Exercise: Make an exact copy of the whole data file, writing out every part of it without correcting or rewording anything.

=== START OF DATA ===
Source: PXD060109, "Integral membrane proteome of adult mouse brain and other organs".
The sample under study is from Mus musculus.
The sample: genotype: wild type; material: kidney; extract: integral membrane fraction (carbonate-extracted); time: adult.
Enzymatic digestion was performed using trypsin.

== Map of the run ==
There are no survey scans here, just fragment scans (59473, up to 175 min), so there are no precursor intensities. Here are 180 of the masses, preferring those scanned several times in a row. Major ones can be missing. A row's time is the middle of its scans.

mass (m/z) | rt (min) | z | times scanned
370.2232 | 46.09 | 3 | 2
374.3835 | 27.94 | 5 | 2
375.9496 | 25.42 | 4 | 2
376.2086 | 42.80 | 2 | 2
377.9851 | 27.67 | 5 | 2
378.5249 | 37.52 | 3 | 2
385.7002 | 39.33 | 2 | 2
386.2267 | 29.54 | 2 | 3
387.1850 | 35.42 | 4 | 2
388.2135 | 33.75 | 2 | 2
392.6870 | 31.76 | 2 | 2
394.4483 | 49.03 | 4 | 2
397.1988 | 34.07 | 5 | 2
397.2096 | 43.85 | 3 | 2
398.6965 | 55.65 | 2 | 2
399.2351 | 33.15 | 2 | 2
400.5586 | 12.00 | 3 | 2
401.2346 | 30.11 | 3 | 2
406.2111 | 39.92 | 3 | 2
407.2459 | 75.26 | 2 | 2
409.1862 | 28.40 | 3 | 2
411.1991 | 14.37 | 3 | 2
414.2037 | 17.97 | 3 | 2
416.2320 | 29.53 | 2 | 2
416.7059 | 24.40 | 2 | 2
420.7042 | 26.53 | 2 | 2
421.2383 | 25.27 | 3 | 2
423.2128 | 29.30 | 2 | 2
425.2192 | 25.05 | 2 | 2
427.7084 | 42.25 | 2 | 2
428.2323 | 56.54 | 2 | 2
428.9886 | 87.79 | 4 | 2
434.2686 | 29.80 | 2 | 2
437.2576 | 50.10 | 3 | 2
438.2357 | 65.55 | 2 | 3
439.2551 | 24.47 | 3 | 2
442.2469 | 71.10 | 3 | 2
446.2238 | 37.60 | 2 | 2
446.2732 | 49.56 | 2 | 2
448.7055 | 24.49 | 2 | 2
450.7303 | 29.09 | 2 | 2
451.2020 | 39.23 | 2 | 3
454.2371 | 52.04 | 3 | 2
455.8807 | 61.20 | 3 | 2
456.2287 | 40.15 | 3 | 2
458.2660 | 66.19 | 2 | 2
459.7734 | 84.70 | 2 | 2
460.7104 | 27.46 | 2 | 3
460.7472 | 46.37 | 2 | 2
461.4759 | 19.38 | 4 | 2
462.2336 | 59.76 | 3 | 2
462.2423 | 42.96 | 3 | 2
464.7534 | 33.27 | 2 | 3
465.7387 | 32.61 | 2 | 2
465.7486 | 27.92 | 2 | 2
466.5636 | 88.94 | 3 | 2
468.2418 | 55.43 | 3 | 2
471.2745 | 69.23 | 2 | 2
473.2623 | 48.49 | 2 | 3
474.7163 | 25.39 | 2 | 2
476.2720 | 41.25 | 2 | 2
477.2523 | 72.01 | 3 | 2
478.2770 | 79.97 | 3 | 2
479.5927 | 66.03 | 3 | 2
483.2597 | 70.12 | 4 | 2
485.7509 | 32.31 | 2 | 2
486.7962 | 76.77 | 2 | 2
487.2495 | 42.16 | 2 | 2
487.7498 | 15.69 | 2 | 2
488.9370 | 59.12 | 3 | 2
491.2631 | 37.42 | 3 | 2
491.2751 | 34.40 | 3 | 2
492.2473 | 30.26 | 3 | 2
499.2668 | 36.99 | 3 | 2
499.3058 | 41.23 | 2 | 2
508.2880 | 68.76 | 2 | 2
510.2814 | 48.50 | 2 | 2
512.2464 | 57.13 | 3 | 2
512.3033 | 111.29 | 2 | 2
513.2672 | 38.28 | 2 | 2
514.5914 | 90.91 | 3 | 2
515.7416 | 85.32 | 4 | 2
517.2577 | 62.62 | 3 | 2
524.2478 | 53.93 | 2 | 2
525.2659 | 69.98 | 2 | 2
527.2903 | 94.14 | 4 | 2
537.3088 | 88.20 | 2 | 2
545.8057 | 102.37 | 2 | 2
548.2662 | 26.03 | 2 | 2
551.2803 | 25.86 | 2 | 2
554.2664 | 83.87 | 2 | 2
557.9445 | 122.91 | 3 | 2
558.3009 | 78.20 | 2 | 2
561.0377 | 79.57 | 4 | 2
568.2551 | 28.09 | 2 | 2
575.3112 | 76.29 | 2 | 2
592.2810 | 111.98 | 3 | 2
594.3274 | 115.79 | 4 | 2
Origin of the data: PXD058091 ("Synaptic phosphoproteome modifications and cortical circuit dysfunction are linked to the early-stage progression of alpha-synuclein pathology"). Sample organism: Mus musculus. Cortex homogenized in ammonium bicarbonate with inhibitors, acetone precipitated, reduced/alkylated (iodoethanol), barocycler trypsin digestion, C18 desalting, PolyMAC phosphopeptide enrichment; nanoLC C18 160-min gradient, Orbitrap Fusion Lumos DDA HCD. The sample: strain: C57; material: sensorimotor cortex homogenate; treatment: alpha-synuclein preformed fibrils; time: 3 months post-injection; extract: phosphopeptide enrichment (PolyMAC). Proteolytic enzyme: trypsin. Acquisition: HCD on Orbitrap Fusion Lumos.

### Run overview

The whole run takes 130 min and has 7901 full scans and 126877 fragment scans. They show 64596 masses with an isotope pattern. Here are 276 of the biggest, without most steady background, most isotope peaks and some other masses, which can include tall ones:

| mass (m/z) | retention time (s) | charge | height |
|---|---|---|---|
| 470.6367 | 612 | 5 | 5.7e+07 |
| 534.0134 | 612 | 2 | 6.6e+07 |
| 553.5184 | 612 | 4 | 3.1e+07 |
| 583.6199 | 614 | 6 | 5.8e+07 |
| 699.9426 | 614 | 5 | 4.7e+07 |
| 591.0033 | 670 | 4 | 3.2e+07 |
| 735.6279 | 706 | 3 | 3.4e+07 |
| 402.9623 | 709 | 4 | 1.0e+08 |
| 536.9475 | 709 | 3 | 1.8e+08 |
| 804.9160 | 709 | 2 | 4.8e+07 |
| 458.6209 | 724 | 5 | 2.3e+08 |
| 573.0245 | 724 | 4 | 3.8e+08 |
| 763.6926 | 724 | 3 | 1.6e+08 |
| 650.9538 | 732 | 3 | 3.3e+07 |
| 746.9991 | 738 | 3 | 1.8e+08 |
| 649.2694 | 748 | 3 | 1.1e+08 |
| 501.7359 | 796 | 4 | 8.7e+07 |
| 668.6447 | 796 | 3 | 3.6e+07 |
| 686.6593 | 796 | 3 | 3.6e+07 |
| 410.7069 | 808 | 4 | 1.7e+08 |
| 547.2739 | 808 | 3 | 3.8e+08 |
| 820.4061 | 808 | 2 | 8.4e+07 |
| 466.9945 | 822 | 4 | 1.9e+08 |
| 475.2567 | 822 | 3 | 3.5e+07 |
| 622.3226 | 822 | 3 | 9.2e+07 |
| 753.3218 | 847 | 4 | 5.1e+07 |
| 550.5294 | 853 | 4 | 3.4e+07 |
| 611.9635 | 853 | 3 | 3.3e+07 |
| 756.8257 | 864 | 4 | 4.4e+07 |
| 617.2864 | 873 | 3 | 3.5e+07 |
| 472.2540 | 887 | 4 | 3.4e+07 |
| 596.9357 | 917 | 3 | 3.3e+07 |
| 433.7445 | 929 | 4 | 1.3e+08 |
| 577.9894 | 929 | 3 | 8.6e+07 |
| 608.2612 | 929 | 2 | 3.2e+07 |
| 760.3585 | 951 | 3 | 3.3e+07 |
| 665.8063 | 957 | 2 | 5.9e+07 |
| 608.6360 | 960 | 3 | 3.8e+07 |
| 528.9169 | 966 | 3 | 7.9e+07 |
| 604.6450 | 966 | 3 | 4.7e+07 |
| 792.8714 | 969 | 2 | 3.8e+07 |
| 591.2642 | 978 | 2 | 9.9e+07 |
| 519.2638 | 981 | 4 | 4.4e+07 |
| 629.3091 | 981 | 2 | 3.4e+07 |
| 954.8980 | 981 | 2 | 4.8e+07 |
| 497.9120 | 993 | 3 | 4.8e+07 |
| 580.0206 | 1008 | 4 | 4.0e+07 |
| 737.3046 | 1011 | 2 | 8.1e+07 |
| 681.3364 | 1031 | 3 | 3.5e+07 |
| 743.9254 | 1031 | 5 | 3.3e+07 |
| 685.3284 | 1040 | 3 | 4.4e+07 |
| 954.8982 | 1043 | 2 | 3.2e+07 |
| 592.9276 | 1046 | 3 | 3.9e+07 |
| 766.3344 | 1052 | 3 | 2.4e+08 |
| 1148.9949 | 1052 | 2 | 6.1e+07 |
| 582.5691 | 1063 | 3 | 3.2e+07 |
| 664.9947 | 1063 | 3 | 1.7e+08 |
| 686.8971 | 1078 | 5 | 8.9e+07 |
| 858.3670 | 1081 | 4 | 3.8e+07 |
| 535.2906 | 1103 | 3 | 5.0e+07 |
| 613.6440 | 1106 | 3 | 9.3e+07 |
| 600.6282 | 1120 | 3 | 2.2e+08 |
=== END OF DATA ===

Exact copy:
Source: PXD060109, "Integral membrane proteome of adult mouse brain and other organs".
The sample under study is from Mus musculus.
The sample: genotype: wild type; material: kidney; extract: integral membrane fraction (carbonate-extracted); time: adult.
Enzymatic digestion was performed using trypsin.

== Map of the run ==
There are no survey scans here, just fragment scans (59473, up to 175 min), so there are no precursor intensities. Here are 180 of the masses, preferring those scanned several times in a row. Major ones can be missing. A row's time is the middle of its scans.

mass (m/z) | rt (min) | z | times scanned
370.2232 | 46.09 | 3 | 2
374.3835 | 27.94 | 5 | 2
375.9496 | 25.42 | 4 | 2
376.2086 | 42.80 | 2 | 2
377.9851 | 27.67 | 5 | 2
378.5249 | 37.52 | 3 | 2
385.7002 | 39.33 | 2 | 2
386.2267 | 29.54 | 2 | 3
387.1850 | 35.42 | 4 | 2
388.2135 | 33.75 | 2 | 2
392.6870 | 31.76 | 2 | 2
394.4483 | 49.03 | 4 | 2
397.1988 | 34.07 | 5 | 2
397.2096 | 43.85 | 3 | 2
398.6965 | 55.65 | 2 | 2
399.2351 | 33.15 | 2 | 2
400.5586 | 12.00 | 3 | 2
401.2346 | 30.11 | 3 | 2
406.2111 | 39.92 | 3 | 2
407.2459 | 75.26 | 2 | 2
409.1862 | 28.40 | 3 | 2
411.1991 | 14.37 | 3 | 2
414.2037 | 17.97 | 3 | 2
416.2320 | 29.53 | 2 | 2
416.7059 | 24.40 | 2 | 2
420.7042 | 26.53 | 2 | 2
421.2383 | 25.27 | 3 | 2
423.2128 | 29.30 | 2 | 2
425.2192 | 25.05 | 2 | 2
427.7084 | 42.25 | 2 | 2
428.2323 | 56.54 | 2 | 2
428.9886 | 87.79 | 4 | 2
434.2686 | 29.80 | 2 | 2
437.2576 | 50.10 | 3 | 2
438.2357 | 65.55 | 2 | 3
439.2551 | 24.47 | 3 | 2
442.2469 | 71.10 | 3 | 2
446.2238 | 37.60 | 2 | 2
446.2732 | 49.56 | 2 | 2
448.7055 | 24.49 | 2 | 2
450.7303 | 29.09 | 2 | 2
451.2020 | 39.23 | 2 | 3
454.2371 | 52.04 | 3 | 2
455.8807 | 61.20 | 3 | 2
456.2287 | 40.15 | 3 | 2
458.2660 | 66.19 | 2 | 2
459.7734 | 84.70 | 2 | 2
460.7104 | 27.46 | 2 | 3
460.7472 | 46.37 | 2 | 2
461.4759 | 19.38 | 4 | 2
462.2336 | 59.76 | 3 | 2
462.2423 | 42.96 | 3 | 2
464.7534 | 33.27 | 2 | 3
465.7387 | 32.61 | 2 | 2
465.7486 | 27.92 | 2 | 2
466.5636 | 88.94 | 3 | 2
468.2418 | 55.43 | 3 | 2
471.2745 | 69.23 | 2 | 2
473.2623 | 48.49 | 2 | 3
474.7163 | 25.39 | 2 | 2
476.2720 | 41.25 | 2 | 2
477.2523 | 72.01 | 3 | 2
478.2770 | 79.97 | 3 | 2
479.5927 | 66.03 | 3 | 2
483.2597 | 70.12 | 4 | 2
485.7509 | 32.31 | 2 | 2
486.7962 | 76.77 | 2 | 2
487.2495 | 42.16 | 2 | 2
487.7498 | 15.69 | 2 | 2
488.9370 | 59.12 | 3 | 2
491.2631 | 37.42 | 3 | 2
491.2751 | 34.40 | 3 | 2
492.2473 | 30.26 | 3 | 2
499.2668 | 36.99 | 3 | 2
499.3058 | 41.23 | 2 | 2
508.2880 | 68.76 | 2 | 2
510.2814 | 48.50 | 2 | 2
512.2464 | 57.13 | 3 | 2
512.3033 | 111.29 | 2 | 2
513.2672 | 38.28 | 2 | 2
514.5914 | 90.91 | 3 | 2
515.7416 | 85.32 | 4 | 2
517.2577 | 62.62 | 3 | 2
524.2478 | 53.93 | 2 | 2
525.2659 | 69.98 | 2 | 2
527.2903 | 94.14 | 4 | 2
537.3088 | 88.20 | 2 | 2
545.8057 | 102.37 | 2 | 2
548.2662 | 26.03 | 2 | 2
551.2803 | 25.86 | 2 | 2
554.2664 | 83.87 | 2 | 2
557.9445 | 122.91 | 3 | 2
558.3009 | 78.20 | 2 | 2
561.0377 | 79.57 | 4 | 2
568.2551 | 28.09 | 2 | 2
575.3112 | 76.29 | 2 | 2
592.2810 | 111.98 | 3 | 2
594.3274 | 115.79 | 4 | 2
Origin of the data: PXD058091 ("Synaptic phosphoproteome modifications and cortical circuit dysfunction are linked to the early-stage progression of alpha-synuclein pathology"). Sample organism: Mus musculus. Cortex homogenized in ammonium bicarbonate with inhibitors, acetone precipitated, reduced/alkylated (iodoethanol), barocycler trypsin digestion, C18 desalting, PolyMAC phosphopeptide enrichment; nanoLC C18 160-min gradient, Orbitrap Fusion Lumos DDA HCD. The sample: strain: C57; material: sensorimotor cortex homogenate; treatment: alpha-synuclein preformed fibrils; time: 3 months post-injection; extract: phosphopeptide enrichment (PolyMAC). Proteolytic enzyme: trypsin. Acquisition: HCD on Orbitrap Fusion Lumos.

### Run overview

The whole run takes 130 min and has 7901 full scans and 126877 fragment scans. They show 64596 masses with an isotope pattern. Here are 276 of the biggest, without most steady background, most isotope peaks and some other masses, which can include tall ones:

| mass (m/z) | retention time (s) | charge | height |
|---|---|---|---|
| 470.6367 | 612 | 5 | 5.7e+07 |
| 534.0134 | 612 | 2 | 6.6e+07 |
| 553.5184 | 612 | 4 | 3.1e+07 |
| 583.6199 | 614 | 6 | 5.8e+07 |
| 699.9426 | 614 | 5 | 4.7e+07 |
| 591.0033 | 670 | 4 | 3.2e+07 |
| 735.6279 | 706 | 3 | 3.4e+07 |
| 402.9623 | 709 | 4 | 1.0e+08 |
| 536.9475 | 709 | 3 | 1.8e+08 |
| 804.9160 | 709 | 2 | 4.8e+07 |
| 458.6209 | 724 | 5 | 2.3e+08 |
| 573.0245 | 724 | 4 | 3.8e+08 |
| 763.6926 | 724 | 3 | 1.6e+08 |
| 650.9538 | 732 | 3 | 3.3e+07 |
| 746.9991 | 738 | 3 | 1.8e+08 |
| 649.2694 | 748 | 3 | 1.1e+08 |
| 501.7359 | 796 | 4 | 8.7e+07 |
| 668.6447 | 796 | 3 | 3.6e+07 |
| 686.6593 | 796 | 3 | 3.6e+07 |
| 410.7069 | 808 | 4 | 1.7e+08 |
| 547.2739 | 808 | 3 | 3.8e+08 |
| 820.4061 | 808 | 2 | 8.4e+07 |
| 466.9945 | 822 | 4 | 1.9e+08 |
| 475.2567 | 822 | 3 | 3.5e+07 |
| 622.3226 | 822 | 3 | 9.2e+07 |
| 753.3218 | 847 | 4 | 5.1e+07 |
| 550.5294 | 853 | 4 | 3.4e+07 |
| 611.9635 | 853 | 3 | 3.3e+07 |
| 756.8257 | 864 | 4 | 4.4e+07 |
| 617.2864 | 873 | 3 | 3.5e+07 |
| 472.2540 | 887 | 4 | 3.4e+07 |
| 596.9357 | 917 | 3 | 3.3e+07 |
| 433.7445 | 929 | 4 | 1.3e+08 |
| 577.9894 | 929 | 3 | 8.6e+07 |
| 608.2612 | 929 | 2 | 3.2e+07 |
| 760.3585 | 951 | 3 | 3.3e+07 |
| 665.8063 | 957 | 2 | 5.9e+07 |
| 608.6360 | 960 | 3 | 3.8e+07 |
| 528.9169 | 966 | 3 | 7.9e+07 |
| 604.6450 | 966 | 3 | 4.7e+07 |
| 792.8714 | 969 | 2 | 3.8e+07 |
| 591.2642 | 978 | 2 | 9.9e+07 |
| 519.2638 | 981 | 4 | 4.4e+07 |
| 629.3091 | 981 | 2 | 3.4e+07 |
| 954.8980 | 981 | 2 | 4.8e+07 |
| 497.9120 | 993 | 3 | 4.8e+07 |
| 580.0206 | 1008 | 4 | 4.0e+07 |
| 737.3046 | 1011 | 2 | 8.1e+07 |
| 681.3364 | 1031 | 3 | 3.5e+07 |
| 743.9254 | 1031 | 5 | 3.3e+07 |
| 685.3284 | 1040 | 3 | 4.4e+07 |
| 954.8982 | 1043 | 2 | 3.2e+07 |
| 592.9276 | 1046 | 3 | 3.9e+07 |
| 766.3344 | 1052 | 3 | 2.4e+08 |
| 1148.9949 | 1052 | 2 | 6.1e+07 |
| 582.5691 | 1063 | 3 | 3.2e+07 |
| 664.9947 | 1063 | 3 | 1.7e+08 |
| 686.8971 | 1078 | 5 | 8.9e+07 |
| 858.3670 | 1081 | 4 | 3.8e+07 |
| 535.2906 | 1103 | 3 | 5.0e+07 |
| 613.6440 | 1106 | 3 | 9.3e+07 |
| 600.6282 | 1120 | 3 | 2.2e+08 |